Jaffa (Feb. 5)
The 23-year old Jewish police constable Hinkis, accused of the murder of an Arab family of five between Tel Aviv and Jaffa on August 25, was today sentenced to death by a court composed of Judges Corrie and Copeland. The decision came as a complete surprise in view of the fact that yesterday the witnesses for the prosecution had failed to completely identify Hinkis as having been the policeman seen accompanying the attackers to the house.
Great tension had marked the trial which opened here January 30. The charge against Hinkis said that the crime was committed after Arabs had killed four and wounded five Jews, referring to the attack on Benjamin Goldberg and his friends, who were killed in Jaffa.
The prosecution claimed that Hinkis, learning that Goldberg and his friends had been murdered, removed his cap and the number of his regiment, grabbed a rifle and joined the crowd that stormed the Arab house in which five were killed and two wounded. The entire case of the prosecution was predicated on reports of experts who identified the marks of the cartridges that were fired with those on Hinkis’s rifle and with following his movements in the neighborhood on the day of the murders.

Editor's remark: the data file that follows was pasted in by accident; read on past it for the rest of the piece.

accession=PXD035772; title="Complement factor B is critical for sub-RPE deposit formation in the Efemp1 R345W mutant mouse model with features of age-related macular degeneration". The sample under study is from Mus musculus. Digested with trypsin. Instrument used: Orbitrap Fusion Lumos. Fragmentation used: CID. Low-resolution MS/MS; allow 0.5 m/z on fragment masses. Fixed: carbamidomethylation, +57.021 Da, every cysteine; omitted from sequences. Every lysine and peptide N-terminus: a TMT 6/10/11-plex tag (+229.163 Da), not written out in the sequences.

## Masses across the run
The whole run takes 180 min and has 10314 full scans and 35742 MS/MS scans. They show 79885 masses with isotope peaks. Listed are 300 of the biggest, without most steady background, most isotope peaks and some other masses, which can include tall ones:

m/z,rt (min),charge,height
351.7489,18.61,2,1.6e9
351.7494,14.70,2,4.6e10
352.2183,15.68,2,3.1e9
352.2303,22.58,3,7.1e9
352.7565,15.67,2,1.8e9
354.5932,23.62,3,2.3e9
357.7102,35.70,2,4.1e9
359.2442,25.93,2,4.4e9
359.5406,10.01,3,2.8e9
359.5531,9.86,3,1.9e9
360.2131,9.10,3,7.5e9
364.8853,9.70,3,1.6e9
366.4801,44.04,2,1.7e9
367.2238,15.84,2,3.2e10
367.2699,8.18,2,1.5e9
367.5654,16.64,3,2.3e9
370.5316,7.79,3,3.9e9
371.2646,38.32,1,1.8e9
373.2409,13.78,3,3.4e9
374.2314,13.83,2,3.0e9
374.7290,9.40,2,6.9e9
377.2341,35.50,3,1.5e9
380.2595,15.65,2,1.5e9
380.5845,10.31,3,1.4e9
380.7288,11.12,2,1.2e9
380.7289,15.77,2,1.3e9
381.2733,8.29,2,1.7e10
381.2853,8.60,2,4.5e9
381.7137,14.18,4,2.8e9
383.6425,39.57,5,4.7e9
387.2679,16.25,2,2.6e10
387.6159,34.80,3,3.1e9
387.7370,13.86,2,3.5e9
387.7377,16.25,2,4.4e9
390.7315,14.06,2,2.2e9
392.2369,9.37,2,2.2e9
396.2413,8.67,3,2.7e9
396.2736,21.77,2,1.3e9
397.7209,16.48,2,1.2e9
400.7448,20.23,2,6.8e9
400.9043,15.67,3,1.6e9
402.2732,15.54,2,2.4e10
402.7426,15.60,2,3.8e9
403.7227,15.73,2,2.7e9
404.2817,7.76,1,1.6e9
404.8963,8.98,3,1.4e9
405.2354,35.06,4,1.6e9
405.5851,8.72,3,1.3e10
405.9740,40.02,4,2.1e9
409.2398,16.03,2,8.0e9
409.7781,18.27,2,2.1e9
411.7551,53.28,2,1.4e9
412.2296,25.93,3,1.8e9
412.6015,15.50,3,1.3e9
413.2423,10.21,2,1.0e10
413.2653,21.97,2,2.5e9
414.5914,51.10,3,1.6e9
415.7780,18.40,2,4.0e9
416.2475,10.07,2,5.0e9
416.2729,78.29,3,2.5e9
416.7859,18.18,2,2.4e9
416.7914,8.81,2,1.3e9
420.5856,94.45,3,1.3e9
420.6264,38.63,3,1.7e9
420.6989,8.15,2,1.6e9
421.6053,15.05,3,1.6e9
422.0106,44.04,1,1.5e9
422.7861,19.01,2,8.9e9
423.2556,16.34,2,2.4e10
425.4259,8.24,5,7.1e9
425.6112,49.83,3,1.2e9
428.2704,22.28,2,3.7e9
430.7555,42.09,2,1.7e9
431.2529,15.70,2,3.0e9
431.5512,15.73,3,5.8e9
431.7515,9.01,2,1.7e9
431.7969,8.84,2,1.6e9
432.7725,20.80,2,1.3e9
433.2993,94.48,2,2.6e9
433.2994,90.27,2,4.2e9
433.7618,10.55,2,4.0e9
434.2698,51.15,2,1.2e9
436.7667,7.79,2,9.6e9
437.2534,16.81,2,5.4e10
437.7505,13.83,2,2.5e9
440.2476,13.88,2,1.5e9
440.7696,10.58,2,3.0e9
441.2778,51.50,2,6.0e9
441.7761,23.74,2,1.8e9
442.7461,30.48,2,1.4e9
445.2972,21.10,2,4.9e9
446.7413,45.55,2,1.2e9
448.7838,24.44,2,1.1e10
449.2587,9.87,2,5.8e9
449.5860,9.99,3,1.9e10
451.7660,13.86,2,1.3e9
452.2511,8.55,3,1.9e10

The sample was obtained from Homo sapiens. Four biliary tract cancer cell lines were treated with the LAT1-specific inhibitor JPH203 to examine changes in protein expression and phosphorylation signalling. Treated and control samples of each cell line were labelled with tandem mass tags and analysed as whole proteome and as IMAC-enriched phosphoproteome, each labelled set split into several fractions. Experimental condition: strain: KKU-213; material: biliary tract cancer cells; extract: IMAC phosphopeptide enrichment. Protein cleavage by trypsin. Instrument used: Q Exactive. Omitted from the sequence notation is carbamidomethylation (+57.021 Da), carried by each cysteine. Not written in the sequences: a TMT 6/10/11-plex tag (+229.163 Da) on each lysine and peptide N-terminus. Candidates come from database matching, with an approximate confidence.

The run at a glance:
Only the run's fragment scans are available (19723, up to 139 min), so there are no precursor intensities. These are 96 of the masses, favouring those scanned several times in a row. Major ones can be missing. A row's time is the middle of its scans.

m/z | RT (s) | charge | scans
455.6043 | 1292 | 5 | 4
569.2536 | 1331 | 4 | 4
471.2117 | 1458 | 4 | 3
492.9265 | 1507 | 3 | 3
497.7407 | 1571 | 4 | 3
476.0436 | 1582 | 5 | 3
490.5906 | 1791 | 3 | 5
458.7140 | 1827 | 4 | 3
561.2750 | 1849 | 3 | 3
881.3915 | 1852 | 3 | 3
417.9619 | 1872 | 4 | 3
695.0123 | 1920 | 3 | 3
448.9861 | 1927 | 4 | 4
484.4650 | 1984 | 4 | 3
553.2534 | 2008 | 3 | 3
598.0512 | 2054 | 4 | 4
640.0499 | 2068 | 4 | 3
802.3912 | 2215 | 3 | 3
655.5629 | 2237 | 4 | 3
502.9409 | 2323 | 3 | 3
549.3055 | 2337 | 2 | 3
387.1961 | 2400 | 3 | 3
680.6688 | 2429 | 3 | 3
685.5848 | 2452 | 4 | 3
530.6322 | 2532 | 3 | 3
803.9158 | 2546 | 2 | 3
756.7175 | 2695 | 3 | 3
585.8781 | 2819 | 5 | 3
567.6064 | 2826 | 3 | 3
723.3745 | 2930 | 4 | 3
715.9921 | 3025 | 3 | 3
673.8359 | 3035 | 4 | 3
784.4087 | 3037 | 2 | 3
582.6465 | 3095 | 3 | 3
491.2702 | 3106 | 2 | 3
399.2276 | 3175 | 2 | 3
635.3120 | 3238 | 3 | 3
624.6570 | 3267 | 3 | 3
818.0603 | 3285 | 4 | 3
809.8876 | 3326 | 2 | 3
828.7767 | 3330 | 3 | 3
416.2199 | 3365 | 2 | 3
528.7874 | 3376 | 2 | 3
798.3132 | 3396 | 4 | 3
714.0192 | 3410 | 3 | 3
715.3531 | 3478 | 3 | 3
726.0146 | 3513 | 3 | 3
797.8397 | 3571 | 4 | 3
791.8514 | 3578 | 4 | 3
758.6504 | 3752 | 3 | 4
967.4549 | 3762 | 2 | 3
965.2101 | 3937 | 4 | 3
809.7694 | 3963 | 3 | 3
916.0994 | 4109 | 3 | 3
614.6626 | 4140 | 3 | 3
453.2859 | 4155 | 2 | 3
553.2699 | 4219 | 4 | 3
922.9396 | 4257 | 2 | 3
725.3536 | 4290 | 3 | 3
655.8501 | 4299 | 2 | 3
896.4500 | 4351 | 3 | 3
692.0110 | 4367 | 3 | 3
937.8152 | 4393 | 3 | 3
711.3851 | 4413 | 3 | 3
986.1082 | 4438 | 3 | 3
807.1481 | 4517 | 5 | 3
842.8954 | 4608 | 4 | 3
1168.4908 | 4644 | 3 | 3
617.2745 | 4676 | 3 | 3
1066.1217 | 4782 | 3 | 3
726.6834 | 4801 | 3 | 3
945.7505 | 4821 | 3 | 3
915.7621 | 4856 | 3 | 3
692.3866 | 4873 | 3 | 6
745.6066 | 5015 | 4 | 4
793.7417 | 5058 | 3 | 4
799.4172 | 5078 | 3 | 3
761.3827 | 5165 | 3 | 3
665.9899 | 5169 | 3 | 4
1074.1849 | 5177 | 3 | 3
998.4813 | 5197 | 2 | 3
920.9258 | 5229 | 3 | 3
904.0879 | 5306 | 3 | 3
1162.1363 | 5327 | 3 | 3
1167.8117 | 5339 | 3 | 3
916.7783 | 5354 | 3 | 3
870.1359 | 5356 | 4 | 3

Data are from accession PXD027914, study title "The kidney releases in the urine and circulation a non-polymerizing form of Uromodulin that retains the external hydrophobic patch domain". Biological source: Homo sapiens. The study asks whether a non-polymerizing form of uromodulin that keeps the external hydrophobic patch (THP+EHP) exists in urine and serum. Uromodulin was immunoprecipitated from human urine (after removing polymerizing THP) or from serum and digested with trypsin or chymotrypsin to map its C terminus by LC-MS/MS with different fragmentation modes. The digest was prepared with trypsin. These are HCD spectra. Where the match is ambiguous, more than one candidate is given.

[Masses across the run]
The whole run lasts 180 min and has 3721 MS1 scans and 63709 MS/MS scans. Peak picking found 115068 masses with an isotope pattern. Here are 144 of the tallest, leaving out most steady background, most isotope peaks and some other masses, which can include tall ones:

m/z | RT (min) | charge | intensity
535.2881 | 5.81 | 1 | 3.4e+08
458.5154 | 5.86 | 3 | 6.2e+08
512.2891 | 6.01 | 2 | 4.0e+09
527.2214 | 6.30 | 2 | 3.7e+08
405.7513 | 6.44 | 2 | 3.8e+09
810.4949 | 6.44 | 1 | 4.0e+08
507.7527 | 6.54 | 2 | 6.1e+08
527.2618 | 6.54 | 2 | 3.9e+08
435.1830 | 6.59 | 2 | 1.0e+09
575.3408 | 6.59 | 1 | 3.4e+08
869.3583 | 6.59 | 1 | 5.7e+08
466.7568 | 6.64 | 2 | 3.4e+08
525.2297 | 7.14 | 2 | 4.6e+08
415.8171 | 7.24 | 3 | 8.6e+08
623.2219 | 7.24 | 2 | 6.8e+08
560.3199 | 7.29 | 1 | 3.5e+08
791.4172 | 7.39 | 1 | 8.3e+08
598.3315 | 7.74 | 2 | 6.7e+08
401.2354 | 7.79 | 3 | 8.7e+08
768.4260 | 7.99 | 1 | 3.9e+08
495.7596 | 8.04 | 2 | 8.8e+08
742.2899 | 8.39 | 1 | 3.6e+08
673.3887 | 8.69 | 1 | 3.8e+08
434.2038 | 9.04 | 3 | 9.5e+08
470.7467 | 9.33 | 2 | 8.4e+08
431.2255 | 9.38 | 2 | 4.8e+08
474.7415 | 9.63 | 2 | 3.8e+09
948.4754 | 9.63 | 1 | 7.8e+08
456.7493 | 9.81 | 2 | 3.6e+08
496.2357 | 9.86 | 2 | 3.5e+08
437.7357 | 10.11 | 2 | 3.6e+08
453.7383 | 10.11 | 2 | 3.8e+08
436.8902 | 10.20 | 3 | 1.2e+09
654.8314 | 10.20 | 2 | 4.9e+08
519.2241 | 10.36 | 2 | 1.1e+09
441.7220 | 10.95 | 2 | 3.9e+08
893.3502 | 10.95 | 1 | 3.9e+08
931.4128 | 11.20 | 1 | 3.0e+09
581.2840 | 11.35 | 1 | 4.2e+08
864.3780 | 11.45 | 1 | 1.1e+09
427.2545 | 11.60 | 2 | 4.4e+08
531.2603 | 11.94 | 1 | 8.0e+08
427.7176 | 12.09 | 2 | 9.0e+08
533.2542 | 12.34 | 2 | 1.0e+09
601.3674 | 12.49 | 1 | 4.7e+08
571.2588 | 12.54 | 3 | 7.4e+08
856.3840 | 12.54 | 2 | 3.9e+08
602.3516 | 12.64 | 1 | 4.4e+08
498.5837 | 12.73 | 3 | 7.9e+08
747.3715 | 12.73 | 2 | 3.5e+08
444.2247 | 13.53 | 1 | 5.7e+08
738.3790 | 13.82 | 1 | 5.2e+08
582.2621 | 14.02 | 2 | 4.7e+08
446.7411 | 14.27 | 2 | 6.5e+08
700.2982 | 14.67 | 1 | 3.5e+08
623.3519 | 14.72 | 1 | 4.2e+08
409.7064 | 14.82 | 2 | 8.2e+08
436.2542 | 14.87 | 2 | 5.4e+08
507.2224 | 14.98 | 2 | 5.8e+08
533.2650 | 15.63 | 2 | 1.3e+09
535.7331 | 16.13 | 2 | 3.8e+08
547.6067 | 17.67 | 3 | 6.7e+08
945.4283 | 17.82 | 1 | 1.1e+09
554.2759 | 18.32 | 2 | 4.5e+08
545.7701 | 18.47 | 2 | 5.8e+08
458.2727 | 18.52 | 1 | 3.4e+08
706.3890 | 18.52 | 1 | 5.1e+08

It had been generally believed that Mordecai Eliash, defense attorney, had satisfactorily proven that no case had been established against Hinkis. The death sentence against Hinkis is the second on a Jew. Joseph Urphali, also sentenced to death, had his sentence set aside on January 25 and a retrial granted. In Hinkis’s case an appeal has already been lodged.